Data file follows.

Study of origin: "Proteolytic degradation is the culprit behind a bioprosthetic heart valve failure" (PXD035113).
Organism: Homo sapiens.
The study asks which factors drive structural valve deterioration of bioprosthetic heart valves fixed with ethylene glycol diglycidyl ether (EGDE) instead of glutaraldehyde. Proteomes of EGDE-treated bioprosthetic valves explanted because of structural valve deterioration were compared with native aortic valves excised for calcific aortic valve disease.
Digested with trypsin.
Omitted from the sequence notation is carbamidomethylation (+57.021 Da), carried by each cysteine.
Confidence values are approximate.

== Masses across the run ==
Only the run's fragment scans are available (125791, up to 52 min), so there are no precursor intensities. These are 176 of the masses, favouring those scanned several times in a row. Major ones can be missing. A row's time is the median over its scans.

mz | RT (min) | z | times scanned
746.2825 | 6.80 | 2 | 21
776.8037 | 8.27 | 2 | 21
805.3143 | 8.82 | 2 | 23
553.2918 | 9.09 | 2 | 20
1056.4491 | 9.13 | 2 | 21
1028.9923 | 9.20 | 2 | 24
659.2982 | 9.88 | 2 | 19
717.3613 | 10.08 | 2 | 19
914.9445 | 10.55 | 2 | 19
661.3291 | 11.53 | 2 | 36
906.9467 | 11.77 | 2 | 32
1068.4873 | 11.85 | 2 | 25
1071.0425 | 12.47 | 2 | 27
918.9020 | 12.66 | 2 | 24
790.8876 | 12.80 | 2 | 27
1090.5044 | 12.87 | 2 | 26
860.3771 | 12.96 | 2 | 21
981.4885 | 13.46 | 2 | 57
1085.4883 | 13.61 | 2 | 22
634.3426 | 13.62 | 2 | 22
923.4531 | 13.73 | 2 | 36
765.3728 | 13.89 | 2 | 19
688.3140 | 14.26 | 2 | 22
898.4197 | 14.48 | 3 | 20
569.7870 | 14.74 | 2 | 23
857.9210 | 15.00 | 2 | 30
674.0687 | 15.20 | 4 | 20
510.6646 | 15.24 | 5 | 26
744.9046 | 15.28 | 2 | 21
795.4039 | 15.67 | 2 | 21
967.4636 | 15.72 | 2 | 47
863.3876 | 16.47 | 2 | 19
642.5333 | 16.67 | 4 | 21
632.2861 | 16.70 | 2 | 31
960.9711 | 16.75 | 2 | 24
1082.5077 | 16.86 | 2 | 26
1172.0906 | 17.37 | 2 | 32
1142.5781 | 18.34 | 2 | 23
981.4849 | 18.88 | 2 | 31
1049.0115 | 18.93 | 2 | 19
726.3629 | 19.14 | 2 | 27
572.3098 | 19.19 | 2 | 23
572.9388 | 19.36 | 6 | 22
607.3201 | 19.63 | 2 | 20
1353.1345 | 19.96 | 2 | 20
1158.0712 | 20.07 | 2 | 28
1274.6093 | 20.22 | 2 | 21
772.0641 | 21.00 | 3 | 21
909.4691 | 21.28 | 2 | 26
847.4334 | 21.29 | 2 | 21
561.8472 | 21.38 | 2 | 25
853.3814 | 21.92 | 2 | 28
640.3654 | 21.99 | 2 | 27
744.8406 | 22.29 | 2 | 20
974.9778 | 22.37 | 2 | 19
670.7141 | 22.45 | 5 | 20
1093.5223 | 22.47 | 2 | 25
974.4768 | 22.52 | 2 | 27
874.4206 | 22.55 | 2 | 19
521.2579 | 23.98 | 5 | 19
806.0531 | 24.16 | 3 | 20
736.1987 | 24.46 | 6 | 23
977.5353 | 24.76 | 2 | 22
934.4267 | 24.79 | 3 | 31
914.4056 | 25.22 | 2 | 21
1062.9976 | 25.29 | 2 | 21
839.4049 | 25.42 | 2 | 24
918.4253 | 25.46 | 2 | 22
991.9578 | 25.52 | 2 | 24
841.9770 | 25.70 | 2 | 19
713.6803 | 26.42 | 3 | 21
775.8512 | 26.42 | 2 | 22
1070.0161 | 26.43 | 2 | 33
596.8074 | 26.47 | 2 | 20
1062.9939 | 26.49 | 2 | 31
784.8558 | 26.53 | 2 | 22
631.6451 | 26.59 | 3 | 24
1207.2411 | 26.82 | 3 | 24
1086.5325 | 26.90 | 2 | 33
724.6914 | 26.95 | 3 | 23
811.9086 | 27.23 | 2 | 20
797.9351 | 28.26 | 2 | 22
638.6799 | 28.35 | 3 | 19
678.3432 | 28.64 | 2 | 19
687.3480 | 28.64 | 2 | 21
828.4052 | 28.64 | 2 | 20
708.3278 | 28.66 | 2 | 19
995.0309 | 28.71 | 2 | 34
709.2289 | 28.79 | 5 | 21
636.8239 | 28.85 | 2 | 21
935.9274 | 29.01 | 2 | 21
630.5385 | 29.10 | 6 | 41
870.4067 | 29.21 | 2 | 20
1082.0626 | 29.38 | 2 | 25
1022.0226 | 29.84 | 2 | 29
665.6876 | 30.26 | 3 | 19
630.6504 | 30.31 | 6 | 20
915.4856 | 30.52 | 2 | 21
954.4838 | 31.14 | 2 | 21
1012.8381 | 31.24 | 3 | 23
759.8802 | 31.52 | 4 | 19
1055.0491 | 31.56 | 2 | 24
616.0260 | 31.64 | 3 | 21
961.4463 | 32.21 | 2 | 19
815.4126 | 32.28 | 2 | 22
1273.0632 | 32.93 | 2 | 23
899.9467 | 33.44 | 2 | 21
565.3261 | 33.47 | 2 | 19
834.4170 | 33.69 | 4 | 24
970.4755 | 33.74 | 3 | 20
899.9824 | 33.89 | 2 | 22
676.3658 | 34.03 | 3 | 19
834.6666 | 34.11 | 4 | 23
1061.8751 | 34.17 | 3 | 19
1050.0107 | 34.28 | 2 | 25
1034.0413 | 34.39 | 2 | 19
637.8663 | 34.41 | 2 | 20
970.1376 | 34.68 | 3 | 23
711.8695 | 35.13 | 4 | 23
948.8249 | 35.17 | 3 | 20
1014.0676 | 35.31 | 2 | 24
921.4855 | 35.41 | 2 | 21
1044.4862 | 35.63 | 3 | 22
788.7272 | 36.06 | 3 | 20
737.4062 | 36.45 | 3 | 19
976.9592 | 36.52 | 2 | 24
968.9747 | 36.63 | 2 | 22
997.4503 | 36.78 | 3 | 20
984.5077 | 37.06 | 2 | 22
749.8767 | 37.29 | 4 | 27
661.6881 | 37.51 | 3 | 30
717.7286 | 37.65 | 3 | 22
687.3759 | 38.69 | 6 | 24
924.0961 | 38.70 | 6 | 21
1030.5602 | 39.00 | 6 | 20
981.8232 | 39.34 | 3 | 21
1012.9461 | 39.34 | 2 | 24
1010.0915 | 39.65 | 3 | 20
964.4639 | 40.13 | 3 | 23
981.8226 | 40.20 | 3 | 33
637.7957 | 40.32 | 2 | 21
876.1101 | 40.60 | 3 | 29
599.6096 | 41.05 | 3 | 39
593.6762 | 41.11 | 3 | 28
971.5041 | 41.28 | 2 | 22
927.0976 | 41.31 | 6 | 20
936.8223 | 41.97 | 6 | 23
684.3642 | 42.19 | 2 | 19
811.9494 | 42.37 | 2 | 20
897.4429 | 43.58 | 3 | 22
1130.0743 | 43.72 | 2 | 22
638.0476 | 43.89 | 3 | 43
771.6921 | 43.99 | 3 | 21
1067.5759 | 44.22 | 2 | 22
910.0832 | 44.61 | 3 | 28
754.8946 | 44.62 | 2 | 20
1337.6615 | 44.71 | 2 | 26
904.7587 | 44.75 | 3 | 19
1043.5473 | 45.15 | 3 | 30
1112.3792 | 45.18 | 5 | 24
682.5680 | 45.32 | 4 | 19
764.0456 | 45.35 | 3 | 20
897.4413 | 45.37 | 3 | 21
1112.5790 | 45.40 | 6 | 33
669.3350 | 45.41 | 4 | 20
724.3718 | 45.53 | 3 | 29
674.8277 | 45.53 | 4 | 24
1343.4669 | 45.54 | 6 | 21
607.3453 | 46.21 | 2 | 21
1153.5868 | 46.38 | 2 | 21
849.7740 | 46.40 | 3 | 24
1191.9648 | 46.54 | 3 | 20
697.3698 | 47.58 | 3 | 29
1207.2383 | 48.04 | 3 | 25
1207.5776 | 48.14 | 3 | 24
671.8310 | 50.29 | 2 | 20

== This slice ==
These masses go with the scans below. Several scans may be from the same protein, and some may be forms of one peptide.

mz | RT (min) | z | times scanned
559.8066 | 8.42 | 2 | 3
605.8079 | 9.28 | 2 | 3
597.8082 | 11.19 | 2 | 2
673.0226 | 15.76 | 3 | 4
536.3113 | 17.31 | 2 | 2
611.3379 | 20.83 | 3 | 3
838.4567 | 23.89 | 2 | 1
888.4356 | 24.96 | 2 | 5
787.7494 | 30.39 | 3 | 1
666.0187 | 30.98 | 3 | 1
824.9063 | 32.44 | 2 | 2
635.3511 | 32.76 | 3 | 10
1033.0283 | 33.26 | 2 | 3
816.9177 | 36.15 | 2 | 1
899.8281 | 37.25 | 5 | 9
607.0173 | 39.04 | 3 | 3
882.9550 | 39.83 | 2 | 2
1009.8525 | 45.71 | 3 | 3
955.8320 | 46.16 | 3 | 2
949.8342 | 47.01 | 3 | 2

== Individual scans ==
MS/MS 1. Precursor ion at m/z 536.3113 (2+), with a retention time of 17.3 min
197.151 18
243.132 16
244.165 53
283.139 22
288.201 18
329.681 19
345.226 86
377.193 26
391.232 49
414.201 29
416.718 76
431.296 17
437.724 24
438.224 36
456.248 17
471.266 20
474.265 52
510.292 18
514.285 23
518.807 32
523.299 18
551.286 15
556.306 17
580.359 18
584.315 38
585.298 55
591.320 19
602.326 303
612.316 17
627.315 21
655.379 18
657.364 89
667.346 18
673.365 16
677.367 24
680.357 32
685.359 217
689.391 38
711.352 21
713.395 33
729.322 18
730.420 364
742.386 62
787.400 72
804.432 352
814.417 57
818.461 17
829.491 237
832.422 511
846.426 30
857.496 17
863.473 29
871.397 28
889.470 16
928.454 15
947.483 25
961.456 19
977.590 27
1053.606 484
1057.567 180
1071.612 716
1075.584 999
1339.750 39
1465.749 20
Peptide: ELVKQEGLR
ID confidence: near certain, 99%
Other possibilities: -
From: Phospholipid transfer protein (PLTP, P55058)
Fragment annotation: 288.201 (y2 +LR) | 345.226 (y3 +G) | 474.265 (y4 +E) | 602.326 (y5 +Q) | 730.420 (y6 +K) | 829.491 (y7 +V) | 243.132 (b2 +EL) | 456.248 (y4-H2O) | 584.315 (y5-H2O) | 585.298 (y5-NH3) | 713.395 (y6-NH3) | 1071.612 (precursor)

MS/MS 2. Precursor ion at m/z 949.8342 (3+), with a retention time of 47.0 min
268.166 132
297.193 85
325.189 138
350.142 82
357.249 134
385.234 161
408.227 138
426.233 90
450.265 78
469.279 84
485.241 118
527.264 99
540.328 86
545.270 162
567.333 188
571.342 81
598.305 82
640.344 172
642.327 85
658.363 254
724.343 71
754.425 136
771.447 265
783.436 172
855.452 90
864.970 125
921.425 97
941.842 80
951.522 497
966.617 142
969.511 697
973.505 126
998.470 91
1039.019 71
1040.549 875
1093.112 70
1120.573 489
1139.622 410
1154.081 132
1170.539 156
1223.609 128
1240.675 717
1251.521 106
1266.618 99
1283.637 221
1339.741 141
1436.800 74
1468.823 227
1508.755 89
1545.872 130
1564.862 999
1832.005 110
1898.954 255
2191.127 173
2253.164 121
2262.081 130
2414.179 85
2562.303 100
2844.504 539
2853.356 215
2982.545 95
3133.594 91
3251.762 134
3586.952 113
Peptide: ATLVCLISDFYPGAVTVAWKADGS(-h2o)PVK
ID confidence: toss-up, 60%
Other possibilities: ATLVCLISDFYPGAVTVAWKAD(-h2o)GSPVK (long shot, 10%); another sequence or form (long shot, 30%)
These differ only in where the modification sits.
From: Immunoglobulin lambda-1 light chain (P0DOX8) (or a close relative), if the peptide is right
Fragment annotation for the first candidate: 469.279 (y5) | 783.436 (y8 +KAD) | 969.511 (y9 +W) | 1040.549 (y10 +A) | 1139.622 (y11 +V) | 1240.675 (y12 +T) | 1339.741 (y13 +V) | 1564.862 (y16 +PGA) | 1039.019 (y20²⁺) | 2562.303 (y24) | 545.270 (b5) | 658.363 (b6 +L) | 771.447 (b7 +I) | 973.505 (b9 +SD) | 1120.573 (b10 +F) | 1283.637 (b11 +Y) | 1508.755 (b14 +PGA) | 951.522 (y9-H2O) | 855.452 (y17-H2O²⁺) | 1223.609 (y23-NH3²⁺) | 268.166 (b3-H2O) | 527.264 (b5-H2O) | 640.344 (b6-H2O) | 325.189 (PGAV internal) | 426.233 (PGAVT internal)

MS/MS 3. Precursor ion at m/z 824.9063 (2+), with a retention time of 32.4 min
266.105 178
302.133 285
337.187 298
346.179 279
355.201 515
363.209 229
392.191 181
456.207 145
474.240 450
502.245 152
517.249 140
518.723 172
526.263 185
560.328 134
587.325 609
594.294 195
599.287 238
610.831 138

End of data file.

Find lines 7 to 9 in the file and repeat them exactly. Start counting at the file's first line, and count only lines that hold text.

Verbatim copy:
== Masses across the run ==
Only the run's fragment scans are available (125791, up to 52 min), so there are no precursor intensities. These are 176 of the masses, favouring those scanned several times in a row. Major ones can be missing. A row's time is the median over its scans.

mz | RT (min) | z | times scanned